Small babies have a higher risk of depression and anxiety in later life, say UK researchers.
Low birth weight is linked to a risk of poor health
Delays in developmental milestones, such as walking, are also linked to poorer mental health in adulthood, a study of 4,600 people suggests.
The team, writing in Biological Psychiatry, said low birth weight was an indicator of stress in the womb, which can adversely effect the foetus.
Low birth weight is associated with a range of long-term health problems.
The Medical Research Council funded study used data from a group of people born in Great Britain in 1946 who had been assessed for symptoms of depression and anxiety at 13, 15, 36, 43 and 53 years of age.
Heavier babies were less likely to suffer symptoms of anxiety and depression.
They also found the lower the birth weight, the greater the likelihood for repeated or long-term problems in adulthood.
The researchers could not look at premature birth as a factor as this was not recorded at the time but they did take into account social circumstances and stressful events during childhood.
People who had worse mental health throughout their lives were also found to have reached developmental milestones - like standing and walking for the first time - later in life than those who had better mental health.
Study leader Dr Ian Colman, who was based at the University of Cambridge when the study was done, said even people who had mild or moderate symptoms of depression or anxiety were smaller babies than those who had better mental health.
But he stressed that not all small babies will experience poor mental health in the future.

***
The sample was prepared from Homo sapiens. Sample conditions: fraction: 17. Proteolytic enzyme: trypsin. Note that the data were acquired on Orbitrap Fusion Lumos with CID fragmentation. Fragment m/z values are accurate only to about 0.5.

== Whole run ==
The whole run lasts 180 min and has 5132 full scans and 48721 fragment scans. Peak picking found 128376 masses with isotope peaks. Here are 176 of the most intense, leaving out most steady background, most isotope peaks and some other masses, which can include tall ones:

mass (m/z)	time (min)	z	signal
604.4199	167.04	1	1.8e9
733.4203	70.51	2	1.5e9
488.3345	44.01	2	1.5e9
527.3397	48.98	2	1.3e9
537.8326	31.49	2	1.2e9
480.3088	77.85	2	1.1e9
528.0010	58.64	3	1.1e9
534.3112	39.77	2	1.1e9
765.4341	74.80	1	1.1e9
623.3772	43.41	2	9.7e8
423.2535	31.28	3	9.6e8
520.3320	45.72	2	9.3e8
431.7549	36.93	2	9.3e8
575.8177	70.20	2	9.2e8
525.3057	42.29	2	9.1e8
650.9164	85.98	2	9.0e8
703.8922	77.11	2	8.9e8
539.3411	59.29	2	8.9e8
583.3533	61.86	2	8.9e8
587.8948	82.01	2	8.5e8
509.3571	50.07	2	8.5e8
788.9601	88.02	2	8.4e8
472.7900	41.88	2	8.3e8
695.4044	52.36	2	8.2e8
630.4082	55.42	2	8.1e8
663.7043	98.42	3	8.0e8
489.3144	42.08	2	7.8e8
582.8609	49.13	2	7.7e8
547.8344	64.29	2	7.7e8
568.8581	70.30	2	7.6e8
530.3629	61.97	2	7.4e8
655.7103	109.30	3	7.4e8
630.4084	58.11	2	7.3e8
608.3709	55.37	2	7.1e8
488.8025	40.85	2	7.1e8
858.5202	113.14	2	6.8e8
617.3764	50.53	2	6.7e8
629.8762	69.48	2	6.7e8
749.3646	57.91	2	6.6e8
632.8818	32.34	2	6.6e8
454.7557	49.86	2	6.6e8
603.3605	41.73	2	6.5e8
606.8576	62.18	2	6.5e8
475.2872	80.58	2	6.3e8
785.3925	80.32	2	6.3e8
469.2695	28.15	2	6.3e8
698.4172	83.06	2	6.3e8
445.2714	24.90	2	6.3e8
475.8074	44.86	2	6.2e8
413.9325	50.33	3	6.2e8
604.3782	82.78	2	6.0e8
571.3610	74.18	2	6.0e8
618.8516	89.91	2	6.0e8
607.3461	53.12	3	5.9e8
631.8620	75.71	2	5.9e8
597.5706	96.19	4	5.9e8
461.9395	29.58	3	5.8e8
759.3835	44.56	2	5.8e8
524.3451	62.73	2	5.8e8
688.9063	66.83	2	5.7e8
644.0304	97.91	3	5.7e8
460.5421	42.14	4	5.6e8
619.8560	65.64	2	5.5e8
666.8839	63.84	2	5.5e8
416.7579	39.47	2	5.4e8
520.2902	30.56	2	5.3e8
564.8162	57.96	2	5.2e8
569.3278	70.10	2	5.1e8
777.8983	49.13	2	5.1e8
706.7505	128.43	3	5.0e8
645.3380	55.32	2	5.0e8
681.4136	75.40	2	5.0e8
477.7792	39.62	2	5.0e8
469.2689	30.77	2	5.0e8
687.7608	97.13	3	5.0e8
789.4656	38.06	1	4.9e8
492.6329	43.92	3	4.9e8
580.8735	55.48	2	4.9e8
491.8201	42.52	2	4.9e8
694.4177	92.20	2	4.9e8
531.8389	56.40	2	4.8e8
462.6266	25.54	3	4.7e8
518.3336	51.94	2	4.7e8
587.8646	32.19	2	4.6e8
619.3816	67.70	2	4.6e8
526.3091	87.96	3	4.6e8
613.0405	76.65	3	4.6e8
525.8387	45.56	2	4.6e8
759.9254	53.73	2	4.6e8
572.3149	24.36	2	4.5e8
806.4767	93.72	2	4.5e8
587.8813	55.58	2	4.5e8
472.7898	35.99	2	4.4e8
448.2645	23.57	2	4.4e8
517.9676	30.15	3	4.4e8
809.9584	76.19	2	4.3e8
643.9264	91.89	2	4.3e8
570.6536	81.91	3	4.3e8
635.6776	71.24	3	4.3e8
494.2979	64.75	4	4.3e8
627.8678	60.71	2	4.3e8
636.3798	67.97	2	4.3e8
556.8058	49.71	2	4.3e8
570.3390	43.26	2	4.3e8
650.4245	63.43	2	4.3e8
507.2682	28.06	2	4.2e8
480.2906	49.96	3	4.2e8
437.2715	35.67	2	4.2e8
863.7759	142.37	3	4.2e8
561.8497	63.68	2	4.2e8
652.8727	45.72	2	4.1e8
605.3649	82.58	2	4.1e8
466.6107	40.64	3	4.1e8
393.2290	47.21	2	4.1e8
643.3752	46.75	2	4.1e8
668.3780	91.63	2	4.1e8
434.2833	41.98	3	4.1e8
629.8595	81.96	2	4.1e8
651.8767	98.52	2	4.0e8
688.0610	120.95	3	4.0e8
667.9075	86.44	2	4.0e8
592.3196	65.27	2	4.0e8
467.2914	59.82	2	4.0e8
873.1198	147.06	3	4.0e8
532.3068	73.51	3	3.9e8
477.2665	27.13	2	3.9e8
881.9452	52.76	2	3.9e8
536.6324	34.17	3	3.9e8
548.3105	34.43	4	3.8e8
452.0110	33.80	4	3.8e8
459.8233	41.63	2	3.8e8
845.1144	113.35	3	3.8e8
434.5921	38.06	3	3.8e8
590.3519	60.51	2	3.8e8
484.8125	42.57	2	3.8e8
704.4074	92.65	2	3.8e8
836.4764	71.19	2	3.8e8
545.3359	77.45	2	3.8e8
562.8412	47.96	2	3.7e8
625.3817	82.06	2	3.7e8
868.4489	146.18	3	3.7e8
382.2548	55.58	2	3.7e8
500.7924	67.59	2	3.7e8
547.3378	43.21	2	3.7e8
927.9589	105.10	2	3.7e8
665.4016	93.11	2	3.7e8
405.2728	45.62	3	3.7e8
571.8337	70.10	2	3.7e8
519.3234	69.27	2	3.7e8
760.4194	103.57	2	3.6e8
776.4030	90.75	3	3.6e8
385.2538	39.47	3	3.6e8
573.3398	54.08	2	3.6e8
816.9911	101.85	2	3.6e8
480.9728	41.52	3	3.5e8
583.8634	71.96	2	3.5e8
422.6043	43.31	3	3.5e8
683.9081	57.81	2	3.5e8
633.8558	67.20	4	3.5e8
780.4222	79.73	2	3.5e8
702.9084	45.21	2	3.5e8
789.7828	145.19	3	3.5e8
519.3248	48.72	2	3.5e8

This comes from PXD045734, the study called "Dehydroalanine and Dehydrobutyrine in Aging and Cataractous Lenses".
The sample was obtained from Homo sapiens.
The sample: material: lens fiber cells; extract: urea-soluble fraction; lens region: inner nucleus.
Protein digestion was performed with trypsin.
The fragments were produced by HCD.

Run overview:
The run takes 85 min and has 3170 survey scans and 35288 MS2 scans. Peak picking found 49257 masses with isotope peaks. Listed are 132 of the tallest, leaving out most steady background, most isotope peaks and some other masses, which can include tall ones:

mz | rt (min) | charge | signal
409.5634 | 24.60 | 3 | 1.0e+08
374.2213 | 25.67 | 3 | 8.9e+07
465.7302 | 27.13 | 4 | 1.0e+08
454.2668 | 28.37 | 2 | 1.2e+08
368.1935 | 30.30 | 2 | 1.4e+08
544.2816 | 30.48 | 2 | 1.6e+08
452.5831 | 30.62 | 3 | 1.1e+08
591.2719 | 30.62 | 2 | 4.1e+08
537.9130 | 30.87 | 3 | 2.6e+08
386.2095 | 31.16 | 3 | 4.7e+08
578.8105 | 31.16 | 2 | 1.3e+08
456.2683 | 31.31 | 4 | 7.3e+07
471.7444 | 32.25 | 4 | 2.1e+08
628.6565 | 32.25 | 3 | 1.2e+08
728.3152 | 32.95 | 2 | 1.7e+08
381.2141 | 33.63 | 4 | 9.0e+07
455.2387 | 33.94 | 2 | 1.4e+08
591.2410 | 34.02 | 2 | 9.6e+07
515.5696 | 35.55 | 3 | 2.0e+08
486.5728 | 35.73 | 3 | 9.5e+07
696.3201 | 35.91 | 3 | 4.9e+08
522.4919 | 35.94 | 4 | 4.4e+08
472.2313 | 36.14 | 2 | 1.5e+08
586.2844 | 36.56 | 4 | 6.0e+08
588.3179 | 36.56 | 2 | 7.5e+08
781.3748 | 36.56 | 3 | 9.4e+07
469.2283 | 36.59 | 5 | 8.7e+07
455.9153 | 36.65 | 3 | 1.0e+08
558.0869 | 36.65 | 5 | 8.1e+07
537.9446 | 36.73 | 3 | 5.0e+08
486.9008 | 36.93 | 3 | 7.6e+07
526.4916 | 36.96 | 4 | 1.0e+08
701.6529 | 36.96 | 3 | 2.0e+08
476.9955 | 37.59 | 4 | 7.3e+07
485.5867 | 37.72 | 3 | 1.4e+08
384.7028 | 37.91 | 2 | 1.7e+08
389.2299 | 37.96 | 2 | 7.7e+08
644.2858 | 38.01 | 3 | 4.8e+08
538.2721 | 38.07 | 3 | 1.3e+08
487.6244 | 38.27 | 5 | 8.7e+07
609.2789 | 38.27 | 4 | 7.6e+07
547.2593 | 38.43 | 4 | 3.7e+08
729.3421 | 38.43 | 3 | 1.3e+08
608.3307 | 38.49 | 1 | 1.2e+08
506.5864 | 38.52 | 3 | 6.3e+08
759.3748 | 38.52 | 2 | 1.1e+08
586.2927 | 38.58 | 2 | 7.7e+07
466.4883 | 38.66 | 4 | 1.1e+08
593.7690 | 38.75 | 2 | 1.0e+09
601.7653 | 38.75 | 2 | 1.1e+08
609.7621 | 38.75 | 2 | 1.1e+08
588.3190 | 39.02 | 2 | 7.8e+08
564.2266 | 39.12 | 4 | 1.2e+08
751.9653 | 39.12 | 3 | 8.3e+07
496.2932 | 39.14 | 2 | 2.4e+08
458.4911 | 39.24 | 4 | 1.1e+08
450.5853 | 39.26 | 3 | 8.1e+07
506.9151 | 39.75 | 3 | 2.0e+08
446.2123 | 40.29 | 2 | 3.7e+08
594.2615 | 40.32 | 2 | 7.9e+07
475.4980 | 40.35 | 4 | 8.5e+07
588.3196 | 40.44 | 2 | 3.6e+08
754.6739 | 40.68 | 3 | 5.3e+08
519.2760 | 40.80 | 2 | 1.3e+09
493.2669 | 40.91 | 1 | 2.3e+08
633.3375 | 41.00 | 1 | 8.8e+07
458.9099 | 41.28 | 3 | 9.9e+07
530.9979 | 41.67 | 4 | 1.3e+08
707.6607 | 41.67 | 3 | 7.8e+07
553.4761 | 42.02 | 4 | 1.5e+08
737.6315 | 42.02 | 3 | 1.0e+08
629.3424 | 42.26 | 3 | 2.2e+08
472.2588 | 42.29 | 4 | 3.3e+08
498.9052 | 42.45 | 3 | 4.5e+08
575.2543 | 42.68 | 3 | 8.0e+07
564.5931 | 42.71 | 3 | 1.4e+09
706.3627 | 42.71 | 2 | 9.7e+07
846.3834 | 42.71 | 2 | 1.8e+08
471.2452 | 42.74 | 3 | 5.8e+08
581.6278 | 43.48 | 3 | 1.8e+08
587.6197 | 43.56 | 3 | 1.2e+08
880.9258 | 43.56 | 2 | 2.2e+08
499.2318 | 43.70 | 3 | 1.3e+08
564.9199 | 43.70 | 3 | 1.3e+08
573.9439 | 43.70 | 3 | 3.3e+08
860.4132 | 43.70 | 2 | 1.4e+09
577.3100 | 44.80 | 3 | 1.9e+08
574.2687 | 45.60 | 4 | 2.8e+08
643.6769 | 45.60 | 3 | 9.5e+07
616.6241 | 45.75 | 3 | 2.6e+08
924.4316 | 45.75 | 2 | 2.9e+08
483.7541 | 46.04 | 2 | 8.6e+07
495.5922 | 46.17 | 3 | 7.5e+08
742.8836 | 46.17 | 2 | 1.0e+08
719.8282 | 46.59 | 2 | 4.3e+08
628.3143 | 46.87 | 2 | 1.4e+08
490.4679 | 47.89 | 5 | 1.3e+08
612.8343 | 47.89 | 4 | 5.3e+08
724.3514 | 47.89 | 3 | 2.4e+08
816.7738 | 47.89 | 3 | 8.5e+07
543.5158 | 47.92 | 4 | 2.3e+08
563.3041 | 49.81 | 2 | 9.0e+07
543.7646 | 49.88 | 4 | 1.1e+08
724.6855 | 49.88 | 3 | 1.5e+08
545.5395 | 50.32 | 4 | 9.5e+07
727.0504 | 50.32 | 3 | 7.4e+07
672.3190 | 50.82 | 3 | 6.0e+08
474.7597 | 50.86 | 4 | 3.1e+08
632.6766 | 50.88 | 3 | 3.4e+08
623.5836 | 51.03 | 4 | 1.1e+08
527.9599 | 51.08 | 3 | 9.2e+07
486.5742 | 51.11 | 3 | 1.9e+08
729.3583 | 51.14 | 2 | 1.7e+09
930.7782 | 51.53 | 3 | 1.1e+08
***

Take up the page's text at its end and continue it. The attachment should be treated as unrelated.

"Being born small isn't necessarily a problem," he said.
"It is a problem if you were born small because of adverse conditions in the womb - and low birth weight is what we looked at in this study because it is considered a marker of stress in the womb.
"When a mother is really stressed, blood flow to the uterus is restricted and the foetus gets fewer nutrients, which tends to lead to lower birth weight."
He added that stress hormones passing through the placenta to the foetus may affect neurodevelopment and stress response.
The researchers theory is that the foetal brain could be incorrectly programmed leading to people who were smaller babies being more likely to become depressed or anxious when faced with stressful events.
Dr Colman said the take-home message from the study was that we should take "better care" of pregnant women to reduce the stress they are under.
Dr Virginia Beckett, consultant obstetrician in Bradford and spokesperson for the Royal College of Obstetricians and Gynaecologists said it was hard to pick cause and effect out of such studies as there were many factors which had an impact on depression and anxiety, as well as on birth weight.
"But it's an interesting trend.
"Studies like this are supportive of our argument that we have to look after mums adequately as the impact of maternal health on children is far more than we realise.
"The health of pregnant women needs to be taken much more seriously by us as a society."
Professor Andrew Shennan, spokesperson for Tommy's, the baby charity, said the findings were important but a firm conclusion could not be drawn.
"It could be just as likely that whatever makes you small makes it more likely to become depressed or anxious in later life."